by Jane Futcher
Bagels and Mink
It is a Saturday afternoon in mid-November, and the air is cold but not bitter. I am standing on a tree-lined street in suburban Rye, New York, in front of a neo-Tudor house, about to meet Rick’s sister and brother-in-law for the first time. It is 1972—Nixon has just beaten George McGovern; the Vietnam War is raging, and Rick has told his sister Victoria that our relationship is serious. On the drive from Philadelphia, Rick entertains me with tales of gay life—the bars where queens hang out in Philadelphia, the downtown park where Main Line stockbrokers cruise for teenaged boys. I am excited by the talk—it is my only contact with the gay world. I tell him about the straight woman at work who turns me on when she leans over my desk, her cleavage close to my shoulder, showing me the correct way to glass-mount a slide for the educational shows our company produces.We are both nervous about spending the night with Victoria and Hal. We are trying to be a couple, but we have never slept together, and we are both gay—he actively, me in tortured silence. Under those circumstances, it’s hard for me to feel comfortable with anyone, certainly not Rick’s family.
Now here I stand, in this expensive, upper-middle-class suburb on Long Island Sound, where married people raise 2.2 children and drive dazzling European cars. Here now, close to dinnertime, are Hal and Victoria coming down the steps to greet us. Hal is dark, short and good-looking, wearing starchy Levi’s and a blue chambray shirt—the perfect weekend outfit for a Madison Avenue filmmaker. Victoria is tall and lean, with a suntan, straight brown hair, and huge brown eyes that study me curiously. And why not? I am the first woman her 26-year-old brother has brought home; she is inspecting the package.We shake hands awkwardly and carry our bags into the living room. It is a living room out of Architectural Digest—flowered chintz slipcovers, a polished mahogany coffee table, graceful Shaker chairs. Victoria brings in a tray with tea, then crystal glasses of red wine, still later, Perrier. It is cold in the house, and I am hungry. But there is no food. Hal lights a joint. The others smoke, but I decline, afraid I’d get more uptight than I already am.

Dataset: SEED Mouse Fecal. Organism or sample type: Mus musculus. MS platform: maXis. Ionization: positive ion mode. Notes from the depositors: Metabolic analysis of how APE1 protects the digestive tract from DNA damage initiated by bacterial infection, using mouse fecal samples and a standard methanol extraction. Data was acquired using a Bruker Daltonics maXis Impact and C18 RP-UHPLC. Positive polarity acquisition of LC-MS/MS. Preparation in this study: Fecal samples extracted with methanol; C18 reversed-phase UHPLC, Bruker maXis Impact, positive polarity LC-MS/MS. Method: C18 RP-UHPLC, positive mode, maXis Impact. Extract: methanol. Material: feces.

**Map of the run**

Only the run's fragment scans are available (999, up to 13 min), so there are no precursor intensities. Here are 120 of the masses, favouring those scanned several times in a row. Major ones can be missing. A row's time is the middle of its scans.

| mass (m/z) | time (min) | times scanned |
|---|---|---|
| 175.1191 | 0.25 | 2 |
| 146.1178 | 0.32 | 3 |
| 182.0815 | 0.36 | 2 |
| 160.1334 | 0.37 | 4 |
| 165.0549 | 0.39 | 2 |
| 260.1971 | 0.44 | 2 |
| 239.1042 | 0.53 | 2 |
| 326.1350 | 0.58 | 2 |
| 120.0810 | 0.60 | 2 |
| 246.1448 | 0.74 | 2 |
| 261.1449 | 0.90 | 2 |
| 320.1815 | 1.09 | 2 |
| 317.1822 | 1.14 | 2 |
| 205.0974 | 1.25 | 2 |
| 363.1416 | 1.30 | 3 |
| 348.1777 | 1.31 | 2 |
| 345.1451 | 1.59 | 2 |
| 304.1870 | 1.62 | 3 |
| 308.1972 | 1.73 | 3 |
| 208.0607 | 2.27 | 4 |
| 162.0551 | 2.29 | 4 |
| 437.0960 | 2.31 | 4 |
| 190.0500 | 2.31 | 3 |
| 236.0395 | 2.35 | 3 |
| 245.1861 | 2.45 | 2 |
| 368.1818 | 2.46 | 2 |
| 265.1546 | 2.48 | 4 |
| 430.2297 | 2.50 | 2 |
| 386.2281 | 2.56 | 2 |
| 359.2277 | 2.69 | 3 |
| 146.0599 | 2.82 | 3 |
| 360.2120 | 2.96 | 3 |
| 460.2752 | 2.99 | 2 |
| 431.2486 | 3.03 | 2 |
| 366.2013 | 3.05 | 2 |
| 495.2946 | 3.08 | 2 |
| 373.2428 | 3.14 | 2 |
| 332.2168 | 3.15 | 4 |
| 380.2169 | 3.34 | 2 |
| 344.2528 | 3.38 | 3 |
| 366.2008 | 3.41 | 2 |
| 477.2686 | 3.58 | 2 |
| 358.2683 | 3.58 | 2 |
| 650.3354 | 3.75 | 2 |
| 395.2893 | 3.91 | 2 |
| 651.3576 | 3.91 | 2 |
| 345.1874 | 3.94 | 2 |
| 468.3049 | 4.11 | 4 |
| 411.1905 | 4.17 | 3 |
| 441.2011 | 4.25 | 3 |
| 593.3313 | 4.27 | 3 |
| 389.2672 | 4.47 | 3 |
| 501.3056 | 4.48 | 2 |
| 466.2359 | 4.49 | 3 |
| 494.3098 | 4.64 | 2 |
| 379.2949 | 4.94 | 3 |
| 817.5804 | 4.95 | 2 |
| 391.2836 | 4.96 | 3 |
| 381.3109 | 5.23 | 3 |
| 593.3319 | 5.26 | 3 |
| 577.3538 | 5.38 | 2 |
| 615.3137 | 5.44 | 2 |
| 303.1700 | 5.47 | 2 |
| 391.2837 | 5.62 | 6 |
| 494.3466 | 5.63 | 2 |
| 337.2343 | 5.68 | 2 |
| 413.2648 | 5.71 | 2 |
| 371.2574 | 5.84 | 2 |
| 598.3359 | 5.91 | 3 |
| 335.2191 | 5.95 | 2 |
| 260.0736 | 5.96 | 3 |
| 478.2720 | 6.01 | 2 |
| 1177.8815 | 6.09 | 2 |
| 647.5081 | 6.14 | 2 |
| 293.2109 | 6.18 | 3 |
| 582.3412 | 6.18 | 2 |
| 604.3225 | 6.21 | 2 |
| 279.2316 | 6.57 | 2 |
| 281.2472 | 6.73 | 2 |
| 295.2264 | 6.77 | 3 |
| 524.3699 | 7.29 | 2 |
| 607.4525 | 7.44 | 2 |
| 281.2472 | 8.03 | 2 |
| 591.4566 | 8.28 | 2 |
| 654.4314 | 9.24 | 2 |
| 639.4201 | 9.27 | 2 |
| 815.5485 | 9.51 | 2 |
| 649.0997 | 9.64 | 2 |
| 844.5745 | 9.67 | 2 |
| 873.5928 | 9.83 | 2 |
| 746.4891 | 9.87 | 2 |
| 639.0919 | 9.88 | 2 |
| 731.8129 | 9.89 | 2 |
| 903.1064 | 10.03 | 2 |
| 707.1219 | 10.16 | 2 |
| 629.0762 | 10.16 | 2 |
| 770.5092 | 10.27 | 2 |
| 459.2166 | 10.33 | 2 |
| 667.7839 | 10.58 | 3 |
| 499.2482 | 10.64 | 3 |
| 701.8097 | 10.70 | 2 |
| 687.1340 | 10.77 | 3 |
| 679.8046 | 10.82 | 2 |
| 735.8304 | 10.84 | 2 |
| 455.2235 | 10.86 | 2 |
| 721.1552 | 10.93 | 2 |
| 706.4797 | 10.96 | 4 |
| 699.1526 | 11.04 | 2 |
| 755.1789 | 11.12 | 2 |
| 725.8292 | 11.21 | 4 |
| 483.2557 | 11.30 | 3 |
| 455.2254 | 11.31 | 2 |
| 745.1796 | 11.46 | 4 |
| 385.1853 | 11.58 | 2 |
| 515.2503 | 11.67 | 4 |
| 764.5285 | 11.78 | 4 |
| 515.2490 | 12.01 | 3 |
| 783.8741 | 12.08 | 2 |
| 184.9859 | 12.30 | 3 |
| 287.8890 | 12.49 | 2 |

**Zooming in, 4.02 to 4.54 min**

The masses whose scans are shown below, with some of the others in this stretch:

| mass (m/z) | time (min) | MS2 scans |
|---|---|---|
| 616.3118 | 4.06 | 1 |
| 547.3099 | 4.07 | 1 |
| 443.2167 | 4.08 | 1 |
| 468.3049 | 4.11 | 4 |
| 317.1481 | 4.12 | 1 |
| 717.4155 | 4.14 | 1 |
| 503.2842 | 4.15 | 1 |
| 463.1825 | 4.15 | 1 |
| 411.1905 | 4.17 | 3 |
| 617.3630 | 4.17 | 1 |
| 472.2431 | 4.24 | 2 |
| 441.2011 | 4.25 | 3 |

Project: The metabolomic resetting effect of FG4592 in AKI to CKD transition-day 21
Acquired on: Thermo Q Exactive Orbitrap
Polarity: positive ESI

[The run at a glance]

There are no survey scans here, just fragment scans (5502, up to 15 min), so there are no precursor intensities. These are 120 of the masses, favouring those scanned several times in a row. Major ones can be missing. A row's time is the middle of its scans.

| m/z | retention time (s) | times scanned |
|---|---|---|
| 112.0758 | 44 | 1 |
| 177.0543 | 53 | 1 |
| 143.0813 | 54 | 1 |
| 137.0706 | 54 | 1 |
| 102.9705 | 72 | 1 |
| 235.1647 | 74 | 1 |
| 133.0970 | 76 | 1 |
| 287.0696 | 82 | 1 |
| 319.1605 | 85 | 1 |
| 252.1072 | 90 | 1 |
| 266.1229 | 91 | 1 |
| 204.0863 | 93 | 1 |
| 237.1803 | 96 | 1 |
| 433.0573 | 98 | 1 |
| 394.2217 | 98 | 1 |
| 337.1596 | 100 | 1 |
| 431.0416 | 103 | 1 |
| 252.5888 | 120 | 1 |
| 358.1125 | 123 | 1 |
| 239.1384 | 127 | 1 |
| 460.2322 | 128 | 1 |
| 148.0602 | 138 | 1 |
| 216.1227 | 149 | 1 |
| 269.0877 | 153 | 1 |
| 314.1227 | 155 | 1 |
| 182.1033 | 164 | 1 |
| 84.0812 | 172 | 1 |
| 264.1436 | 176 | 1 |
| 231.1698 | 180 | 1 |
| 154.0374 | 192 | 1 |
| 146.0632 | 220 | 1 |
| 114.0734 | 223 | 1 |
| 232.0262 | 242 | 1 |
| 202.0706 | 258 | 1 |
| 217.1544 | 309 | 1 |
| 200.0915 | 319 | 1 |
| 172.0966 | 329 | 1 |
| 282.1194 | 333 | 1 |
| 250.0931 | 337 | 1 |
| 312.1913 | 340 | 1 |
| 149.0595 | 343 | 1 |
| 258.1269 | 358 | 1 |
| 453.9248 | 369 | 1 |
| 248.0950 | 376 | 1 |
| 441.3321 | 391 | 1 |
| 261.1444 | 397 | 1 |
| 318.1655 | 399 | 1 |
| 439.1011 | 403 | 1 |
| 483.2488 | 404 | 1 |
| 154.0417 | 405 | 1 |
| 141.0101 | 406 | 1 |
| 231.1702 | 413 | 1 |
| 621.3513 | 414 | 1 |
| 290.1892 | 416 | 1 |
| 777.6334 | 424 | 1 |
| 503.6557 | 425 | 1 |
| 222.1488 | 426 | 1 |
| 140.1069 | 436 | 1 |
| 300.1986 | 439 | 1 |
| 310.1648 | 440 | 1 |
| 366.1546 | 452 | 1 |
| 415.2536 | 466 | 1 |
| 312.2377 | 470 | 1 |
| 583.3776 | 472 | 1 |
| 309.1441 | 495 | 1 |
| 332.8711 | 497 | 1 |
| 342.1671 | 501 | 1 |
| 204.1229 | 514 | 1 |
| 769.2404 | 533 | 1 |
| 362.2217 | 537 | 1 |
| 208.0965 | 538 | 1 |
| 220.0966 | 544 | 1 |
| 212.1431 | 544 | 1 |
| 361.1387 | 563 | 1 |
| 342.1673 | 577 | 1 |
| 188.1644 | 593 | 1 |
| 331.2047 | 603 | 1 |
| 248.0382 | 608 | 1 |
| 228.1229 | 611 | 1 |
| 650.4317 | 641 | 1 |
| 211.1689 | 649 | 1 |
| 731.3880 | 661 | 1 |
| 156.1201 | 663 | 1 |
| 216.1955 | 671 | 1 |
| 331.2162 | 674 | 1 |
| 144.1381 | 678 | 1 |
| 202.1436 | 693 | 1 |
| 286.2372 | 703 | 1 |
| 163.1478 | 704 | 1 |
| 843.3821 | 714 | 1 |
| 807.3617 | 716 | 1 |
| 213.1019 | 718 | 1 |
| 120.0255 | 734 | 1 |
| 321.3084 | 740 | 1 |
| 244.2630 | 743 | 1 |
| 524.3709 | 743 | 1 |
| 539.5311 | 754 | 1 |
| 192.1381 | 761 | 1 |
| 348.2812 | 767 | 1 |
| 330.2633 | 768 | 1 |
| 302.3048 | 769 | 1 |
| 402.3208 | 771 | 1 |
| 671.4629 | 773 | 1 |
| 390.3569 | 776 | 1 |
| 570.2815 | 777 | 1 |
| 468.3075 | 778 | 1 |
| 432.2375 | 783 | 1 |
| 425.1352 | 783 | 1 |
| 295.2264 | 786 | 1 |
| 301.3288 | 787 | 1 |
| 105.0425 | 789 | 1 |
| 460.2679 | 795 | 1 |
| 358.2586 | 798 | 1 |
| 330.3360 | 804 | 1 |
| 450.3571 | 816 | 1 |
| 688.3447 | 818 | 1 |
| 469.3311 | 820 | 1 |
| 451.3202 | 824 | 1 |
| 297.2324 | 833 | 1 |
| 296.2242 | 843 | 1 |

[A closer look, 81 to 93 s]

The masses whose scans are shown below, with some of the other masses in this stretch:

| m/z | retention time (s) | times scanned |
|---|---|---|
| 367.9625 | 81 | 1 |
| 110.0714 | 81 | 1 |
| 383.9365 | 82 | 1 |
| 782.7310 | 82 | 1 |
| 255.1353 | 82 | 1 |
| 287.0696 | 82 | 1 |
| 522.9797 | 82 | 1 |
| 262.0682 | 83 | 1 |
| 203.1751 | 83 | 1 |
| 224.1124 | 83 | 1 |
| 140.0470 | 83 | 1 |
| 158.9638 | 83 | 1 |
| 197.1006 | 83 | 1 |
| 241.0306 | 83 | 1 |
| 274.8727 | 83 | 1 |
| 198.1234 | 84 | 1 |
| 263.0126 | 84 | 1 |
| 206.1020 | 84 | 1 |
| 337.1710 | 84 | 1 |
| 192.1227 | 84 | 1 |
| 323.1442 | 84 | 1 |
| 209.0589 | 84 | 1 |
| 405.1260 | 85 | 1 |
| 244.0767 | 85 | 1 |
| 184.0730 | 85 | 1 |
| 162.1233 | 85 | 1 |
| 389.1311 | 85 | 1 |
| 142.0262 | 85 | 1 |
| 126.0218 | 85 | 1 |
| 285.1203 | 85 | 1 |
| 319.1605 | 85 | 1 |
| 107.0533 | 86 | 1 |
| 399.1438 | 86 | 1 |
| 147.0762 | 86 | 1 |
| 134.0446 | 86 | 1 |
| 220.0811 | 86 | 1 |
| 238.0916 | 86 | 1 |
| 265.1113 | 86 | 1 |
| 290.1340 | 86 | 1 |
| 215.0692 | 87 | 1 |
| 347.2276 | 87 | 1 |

“Where are the kids?” Rick asks. He is taller than his sister, but she always dominates, he has told me.
Not to worry, Victoria says. The kids are spending the night with friends and will be home for bagels and lox in the morning. Something is in the air; an unspoken excitement lights his sister’s eyes. Hal taps his fingers against his thigh, then runs upstairs and returns with a silver box and a small slab of marble. He has a surprise for us. Cocaine. Let’s do some lines, he says.
I have never used cocaine and am not sure I want to. I ask Rick what it’s like, but he doesn’t know. He only smokes pots and does the occasional Quaalude. Will I have hallucinations, I ask? Will it make me paranoid? Oh, no, says Victoria, squeezing my arm, it’s fun and kicky. Try it, she says, showing us how to sniff the powder through a straw.
I sniff the powder on the green marble slab as the bare bones of trees scrape against the windows. Hal and Rick are in the kitchen talking about the film business. Victoria and I have moved to a love seat in the sunroom. I notice a bitter taste in the back of my throat, but I don’t feel anything. We are, however, having a glorious talk, gliding toward each other in a conversational Mercedes. Victoria is next to me, her stories drawing me closer. I have never felt so brilliant. But what are we talking about? Nixon’s reelection? The new shopping mall in Cherry Hill, New Jersey? Some nuclear test in Nevada? I can’t say exactly, but it doesn’t matter. I am feeling Victoria’s attention in my heart, which is pounding. I am tingling all over. I realize that I am stoned. Cocaine is not the vague, isolating, foggy high I feel on marijuana. It is sharp and focused and interactive. Has Victoria has awakened in me the longing that Rick is supposed fill? When she touches the back of my hand, I cannot find my breath.
“Are you hungry?” I am startled. Rick stands over us, studying us quizzically. He and Hal want to go out to eat. We are all hungry, but it is hard to move. If we don’t go soon, Rick says, the restaurants will be closed.
The backseat of the Jaguar smells of leather and money. We are driving through White Plains searching for a place to eat. Everything is closed—the Italian restaurant they like, the Mexican, cantina, the Gold Dragon Chinese. Hal and Rick are in the front seat, and Hal is irritable. We consider takeout chicken from Kentucky Fried, but nobody is hungry for that. We drive back to their house and eat Jiffy Pop popcorn Hal makes in the kitchen. He and Rick are tired. I glance at Victoria, who looks at me, then looks away. I am not tired at all, just cold and excited and slightly numb.
I will sleep in the pink bedroom belonging to Victoria’s twelve-year-old daughter, Alice, they tell me. It is large and pretty, with pinups of Vogue models and a girl’s white dressing table and chair upholstered in pink hearts. Rick will sleep in little Harry’s room. He and I say good night on the landing halfway up the stairs. “How are you doing?” he whispers.
“OK, I think.”
“Victoria likes you. She told me in the kitchen.”
My stomach whirls. “I like her, too.” I glance at the Andy Warhol print of Marilyn Monroe on the wall behind Rick. “She’s very warm.”
Rick smiles, and rolls his eyes. “She’s crazy, you know.”